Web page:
Fresh Brewed & Air Cooled – Deep Tracks with Brian Redman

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Brian Redman’s remarkable racing career took place during one of the most exciting and truly treacherous periods in motorsport. It was an era where the cars were built with speed as the primary consideration and the sheer danger of every race was something drivers and teams alike had to push to the back of their minds to be competitive. Horrible accidents, fires, and the resulting deaths of drivers and spectators alike was an unfortunate, but regular, occurrence. 

Brian’s racing career began at the age of 22 in, of all things, a Morris Minor Traveler. It was a mop van which he used to deliver mops to the customers of the company he worked for, and one that he fitted a supercharger to in order to get from customer to customer quicker. One weekend, he decided to compete in a race held at at an airfield circuit. He continued on racing in his own vehicles until 1965, when he was offered the opportunity to race in an E-type and went on to win 16 of the 17 races entered for the season. 

From there, his career only gained momentum. He raced a GT40 in the Spa 1000km in 1966 and secured a fourth place overall finish among the works Ferraris and 7-liter Fords. The following year, he traveled throughout Europe racing an F2 Lola and another GT40. He was asked at the end of the season to partner with Jacky Ickx in one of the Gulf Mirage GT40s in the Kyalami Nine Hours and was offered a seat with Cooper in F1. 

He competed in Formula One from 1968 to 1974 for McLaren, Shadow, Cooper-BRM and Williams, famously declining an offer to drive for Ferrari because “If I drive for Ferrari I’ll be dead by the end of the year”. 

While Formula One is the pinnacle for most, it is Brian’s successful sports car racing career that he is most remembered for. Despite a crash in the Belgian GP at Spa that broke his arm so badly that doctors were unsure whether or not it could be saved, he signed with Porsche for the 1969 season. A specialist in Johannesburg performed a radical procedure which took bone from his hip and glued it to the fractured bones in his arm, and just six weeks later he raced alongside co-driver Vic Elford in a 908 at the 24 Hours of Daytona, holding the steering wheel with one hand for much of the race. After his arm healed, he and co-driver Jo Siffert won five of the ten Sports Car Championship races in 1969, including races at Spa and Nürburgring. In 1970 he competed for John Wyer in the Gulf-Porsche 917s and of course- the Targa Florio in a 908/3.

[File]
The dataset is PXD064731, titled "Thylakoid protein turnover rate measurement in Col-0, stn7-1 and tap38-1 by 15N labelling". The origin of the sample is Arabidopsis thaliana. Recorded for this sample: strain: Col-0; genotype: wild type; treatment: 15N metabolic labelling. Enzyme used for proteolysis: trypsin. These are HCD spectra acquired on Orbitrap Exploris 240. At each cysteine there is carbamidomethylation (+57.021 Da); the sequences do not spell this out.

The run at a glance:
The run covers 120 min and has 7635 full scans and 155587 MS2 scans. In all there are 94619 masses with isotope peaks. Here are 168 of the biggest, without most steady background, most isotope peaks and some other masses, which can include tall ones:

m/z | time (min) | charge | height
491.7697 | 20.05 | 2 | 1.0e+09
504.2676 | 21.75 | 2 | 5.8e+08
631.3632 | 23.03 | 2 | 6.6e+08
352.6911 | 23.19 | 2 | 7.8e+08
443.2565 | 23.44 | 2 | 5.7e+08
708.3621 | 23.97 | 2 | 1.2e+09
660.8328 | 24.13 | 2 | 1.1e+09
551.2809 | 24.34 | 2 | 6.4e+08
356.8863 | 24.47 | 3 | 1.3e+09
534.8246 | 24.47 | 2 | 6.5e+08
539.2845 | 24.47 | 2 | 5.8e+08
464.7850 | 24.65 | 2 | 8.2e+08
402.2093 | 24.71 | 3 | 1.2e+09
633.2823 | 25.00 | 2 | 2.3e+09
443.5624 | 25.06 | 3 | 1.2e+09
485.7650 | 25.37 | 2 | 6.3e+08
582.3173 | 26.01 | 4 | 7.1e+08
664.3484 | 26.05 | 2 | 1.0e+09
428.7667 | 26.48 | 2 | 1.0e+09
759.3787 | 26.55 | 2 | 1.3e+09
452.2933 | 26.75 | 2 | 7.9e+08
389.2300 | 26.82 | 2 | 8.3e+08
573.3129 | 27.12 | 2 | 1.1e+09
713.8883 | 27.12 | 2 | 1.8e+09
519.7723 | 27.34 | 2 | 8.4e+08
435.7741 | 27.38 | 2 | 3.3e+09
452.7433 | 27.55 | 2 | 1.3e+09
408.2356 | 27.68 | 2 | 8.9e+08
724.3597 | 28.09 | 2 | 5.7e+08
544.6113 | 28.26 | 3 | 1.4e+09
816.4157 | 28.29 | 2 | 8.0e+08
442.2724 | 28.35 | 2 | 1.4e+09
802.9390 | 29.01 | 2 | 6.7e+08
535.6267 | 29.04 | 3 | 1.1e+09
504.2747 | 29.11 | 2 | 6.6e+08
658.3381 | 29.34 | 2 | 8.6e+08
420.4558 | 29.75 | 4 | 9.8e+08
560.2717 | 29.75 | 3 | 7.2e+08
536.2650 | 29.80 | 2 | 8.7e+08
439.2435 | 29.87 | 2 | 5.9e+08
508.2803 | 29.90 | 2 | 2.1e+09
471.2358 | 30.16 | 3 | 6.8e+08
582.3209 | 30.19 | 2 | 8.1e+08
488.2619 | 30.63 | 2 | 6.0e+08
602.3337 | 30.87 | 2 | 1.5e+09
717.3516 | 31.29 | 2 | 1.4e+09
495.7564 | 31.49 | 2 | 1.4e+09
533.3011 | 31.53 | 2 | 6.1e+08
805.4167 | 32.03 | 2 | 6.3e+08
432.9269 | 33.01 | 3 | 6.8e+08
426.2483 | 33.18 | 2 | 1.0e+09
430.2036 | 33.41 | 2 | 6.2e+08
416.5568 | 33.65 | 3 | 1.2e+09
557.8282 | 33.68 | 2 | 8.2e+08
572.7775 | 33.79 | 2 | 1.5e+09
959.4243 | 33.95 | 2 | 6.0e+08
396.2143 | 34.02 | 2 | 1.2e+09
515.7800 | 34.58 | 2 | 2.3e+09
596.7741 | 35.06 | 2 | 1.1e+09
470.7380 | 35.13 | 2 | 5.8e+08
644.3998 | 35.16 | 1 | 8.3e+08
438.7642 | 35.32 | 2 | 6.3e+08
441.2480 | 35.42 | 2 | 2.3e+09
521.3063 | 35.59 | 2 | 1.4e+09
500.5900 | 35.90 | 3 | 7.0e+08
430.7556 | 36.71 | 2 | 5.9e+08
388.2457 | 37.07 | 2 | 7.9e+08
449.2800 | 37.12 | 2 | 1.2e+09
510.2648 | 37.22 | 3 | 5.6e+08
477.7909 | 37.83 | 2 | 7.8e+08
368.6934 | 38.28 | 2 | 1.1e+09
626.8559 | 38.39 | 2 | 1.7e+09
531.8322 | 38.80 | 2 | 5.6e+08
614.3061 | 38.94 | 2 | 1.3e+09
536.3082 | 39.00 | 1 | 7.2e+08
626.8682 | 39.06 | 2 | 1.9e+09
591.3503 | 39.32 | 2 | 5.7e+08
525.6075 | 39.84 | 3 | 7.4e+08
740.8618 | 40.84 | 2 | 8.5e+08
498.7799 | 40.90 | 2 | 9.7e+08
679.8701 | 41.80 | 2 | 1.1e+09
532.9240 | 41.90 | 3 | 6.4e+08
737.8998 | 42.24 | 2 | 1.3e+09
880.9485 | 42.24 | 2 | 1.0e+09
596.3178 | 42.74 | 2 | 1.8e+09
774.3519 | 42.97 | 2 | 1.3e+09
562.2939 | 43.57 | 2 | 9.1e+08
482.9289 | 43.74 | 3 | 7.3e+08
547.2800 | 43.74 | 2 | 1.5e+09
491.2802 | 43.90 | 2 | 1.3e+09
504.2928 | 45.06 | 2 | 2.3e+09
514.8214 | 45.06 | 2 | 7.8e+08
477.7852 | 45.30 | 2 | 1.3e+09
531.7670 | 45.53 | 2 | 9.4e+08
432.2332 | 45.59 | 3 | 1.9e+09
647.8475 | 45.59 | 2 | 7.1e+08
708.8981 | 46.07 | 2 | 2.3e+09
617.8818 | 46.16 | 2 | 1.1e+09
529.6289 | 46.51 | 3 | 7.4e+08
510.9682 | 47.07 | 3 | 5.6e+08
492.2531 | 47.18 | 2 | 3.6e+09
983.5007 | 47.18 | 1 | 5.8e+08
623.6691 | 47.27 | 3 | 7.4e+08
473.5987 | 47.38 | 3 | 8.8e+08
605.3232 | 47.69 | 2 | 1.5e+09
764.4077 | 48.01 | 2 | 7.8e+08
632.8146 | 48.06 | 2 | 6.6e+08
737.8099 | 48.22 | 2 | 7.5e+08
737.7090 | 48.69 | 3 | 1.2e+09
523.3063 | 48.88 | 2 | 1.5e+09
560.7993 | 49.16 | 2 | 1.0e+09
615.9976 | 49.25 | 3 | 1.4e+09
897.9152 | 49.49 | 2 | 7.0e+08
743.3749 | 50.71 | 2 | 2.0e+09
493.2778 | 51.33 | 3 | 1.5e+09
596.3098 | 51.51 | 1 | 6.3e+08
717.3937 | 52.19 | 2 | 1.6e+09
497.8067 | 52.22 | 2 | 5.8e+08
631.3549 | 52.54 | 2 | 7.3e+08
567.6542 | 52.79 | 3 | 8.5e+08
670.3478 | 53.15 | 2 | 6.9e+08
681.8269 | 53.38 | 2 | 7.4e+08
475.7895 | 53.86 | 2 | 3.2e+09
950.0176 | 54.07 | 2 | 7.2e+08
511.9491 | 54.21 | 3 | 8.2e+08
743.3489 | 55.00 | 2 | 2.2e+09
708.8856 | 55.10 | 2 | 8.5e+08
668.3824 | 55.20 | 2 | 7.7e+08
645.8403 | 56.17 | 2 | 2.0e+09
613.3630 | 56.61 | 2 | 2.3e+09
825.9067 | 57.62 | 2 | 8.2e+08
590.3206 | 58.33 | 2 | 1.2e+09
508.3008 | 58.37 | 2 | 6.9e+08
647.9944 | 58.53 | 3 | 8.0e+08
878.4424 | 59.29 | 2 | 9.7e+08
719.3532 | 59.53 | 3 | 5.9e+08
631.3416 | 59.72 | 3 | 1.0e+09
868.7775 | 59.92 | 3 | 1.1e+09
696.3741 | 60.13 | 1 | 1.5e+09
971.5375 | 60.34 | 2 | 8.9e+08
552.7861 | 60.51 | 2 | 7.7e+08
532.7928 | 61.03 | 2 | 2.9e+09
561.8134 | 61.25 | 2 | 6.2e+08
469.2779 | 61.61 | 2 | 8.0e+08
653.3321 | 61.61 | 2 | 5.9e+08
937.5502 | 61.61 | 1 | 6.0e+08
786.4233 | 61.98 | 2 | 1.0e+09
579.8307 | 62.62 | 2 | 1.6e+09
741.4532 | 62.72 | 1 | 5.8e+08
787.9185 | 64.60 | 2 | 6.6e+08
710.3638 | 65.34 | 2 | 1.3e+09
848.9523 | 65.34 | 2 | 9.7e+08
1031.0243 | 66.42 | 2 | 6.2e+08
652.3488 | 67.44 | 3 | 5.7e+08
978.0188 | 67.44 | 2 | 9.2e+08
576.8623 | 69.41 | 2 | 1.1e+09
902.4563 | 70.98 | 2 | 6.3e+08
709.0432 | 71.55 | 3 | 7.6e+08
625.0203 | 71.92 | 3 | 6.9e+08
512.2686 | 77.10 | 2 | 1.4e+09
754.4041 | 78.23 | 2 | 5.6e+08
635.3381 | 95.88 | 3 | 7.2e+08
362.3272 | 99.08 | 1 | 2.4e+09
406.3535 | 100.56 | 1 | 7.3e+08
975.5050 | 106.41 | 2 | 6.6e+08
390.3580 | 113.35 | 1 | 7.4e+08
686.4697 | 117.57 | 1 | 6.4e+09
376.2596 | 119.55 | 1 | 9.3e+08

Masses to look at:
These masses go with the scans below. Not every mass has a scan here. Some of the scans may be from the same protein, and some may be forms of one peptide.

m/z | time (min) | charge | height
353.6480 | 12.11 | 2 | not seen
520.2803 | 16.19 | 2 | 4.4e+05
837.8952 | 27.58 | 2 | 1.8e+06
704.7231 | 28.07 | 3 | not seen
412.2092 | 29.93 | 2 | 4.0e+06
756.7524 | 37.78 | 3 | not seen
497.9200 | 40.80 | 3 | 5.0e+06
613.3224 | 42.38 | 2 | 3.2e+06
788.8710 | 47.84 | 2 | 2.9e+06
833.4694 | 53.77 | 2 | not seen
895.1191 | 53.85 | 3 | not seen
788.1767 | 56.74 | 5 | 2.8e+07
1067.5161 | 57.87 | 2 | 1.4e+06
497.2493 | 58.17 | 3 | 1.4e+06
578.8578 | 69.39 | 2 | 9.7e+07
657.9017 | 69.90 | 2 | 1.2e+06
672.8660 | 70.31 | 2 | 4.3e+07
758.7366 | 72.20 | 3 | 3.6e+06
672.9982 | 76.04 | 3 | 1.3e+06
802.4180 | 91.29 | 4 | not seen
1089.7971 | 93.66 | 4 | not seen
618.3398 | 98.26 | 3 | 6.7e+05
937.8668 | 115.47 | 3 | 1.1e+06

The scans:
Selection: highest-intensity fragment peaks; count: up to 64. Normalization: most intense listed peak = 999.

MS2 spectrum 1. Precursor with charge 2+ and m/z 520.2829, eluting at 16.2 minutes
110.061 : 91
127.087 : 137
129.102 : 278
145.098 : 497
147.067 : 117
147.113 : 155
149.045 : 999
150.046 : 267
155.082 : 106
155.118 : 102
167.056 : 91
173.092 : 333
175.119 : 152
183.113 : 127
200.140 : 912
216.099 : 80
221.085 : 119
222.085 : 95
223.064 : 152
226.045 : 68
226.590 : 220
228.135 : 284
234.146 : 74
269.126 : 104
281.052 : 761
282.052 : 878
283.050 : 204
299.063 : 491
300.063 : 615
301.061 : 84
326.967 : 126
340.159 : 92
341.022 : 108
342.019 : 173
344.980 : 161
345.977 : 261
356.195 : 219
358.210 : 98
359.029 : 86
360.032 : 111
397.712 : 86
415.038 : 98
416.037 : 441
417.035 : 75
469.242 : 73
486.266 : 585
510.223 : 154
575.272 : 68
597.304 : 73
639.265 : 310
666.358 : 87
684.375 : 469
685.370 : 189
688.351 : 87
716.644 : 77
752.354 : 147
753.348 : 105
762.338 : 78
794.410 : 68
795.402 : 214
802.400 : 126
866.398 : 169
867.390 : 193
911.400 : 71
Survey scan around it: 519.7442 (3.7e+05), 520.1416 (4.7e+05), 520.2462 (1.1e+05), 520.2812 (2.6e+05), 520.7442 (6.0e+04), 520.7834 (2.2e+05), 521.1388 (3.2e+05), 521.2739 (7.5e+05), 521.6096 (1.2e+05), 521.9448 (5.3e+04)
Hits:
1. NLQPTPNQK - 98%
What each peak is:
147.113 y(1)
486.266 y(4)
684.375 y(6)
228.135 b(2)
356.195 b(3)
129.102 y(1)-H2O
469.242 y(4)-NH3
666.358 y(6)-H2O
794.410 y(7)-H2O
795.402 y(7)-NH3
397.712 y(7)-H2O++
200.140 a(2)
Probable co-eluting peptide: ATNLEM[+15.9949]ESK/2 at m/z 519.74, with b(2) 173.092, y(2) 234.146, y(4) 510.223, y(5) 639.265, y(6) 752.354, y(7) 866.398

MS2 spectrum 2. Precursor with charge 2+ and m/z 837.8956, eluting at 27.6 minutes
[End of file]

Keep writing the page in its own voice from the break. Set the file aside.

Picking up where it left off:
The Targa Florio was one of the most challenging circuits of its time. A single lap of the counter-clockwise circuit consisted of 44.7 miles of narrow, twisting public mountain roads with changes in elevation and climate through three towns and some 800 corners to contend with. After seven laps, Brian Redman took the lead from local heroes Vaccarella and Ignazio Giunti in the twelve-cylinder Ferrari 512S. They held the lead to the end, Leo Kinnunen/Pedro Rodríguez took second place in another John Wyer Gulf-Porsche 908 and delivering a first-second place win for Porsche. 

Brian competed professionally until age 52, finishing top three in 177 of the 358 races he entered and winning 94 either outright or in his class. His successes in racing have been met with a number of horrific crashes. There was the Formula One crash in the Cooper where he slid into a concrete barrier and slid alongside it with his arm trapped between the barrier and chassis. After the steering broke on the 908/3 at the Targa Florio, he collided with a concrete pole which caused the car to burst into flames and badly burning his face and neck. The most devastating of all was a crash while testing a Can-Am car during practice which went airborne at 170mph, went some 40 feet into the air and landed upside down. It broke the roll bar and dragged Brian’s helmet across the pavement so long that it wore a hole through. He broke multiple bones and his heart actually stopped. 

Despite the crashes, Brian continued to race and to this day participates in vintage racing events. This year, he took out his 61st racing license.  He’s truly a living legend in the world of motorsport and survivor of a momentous period in history.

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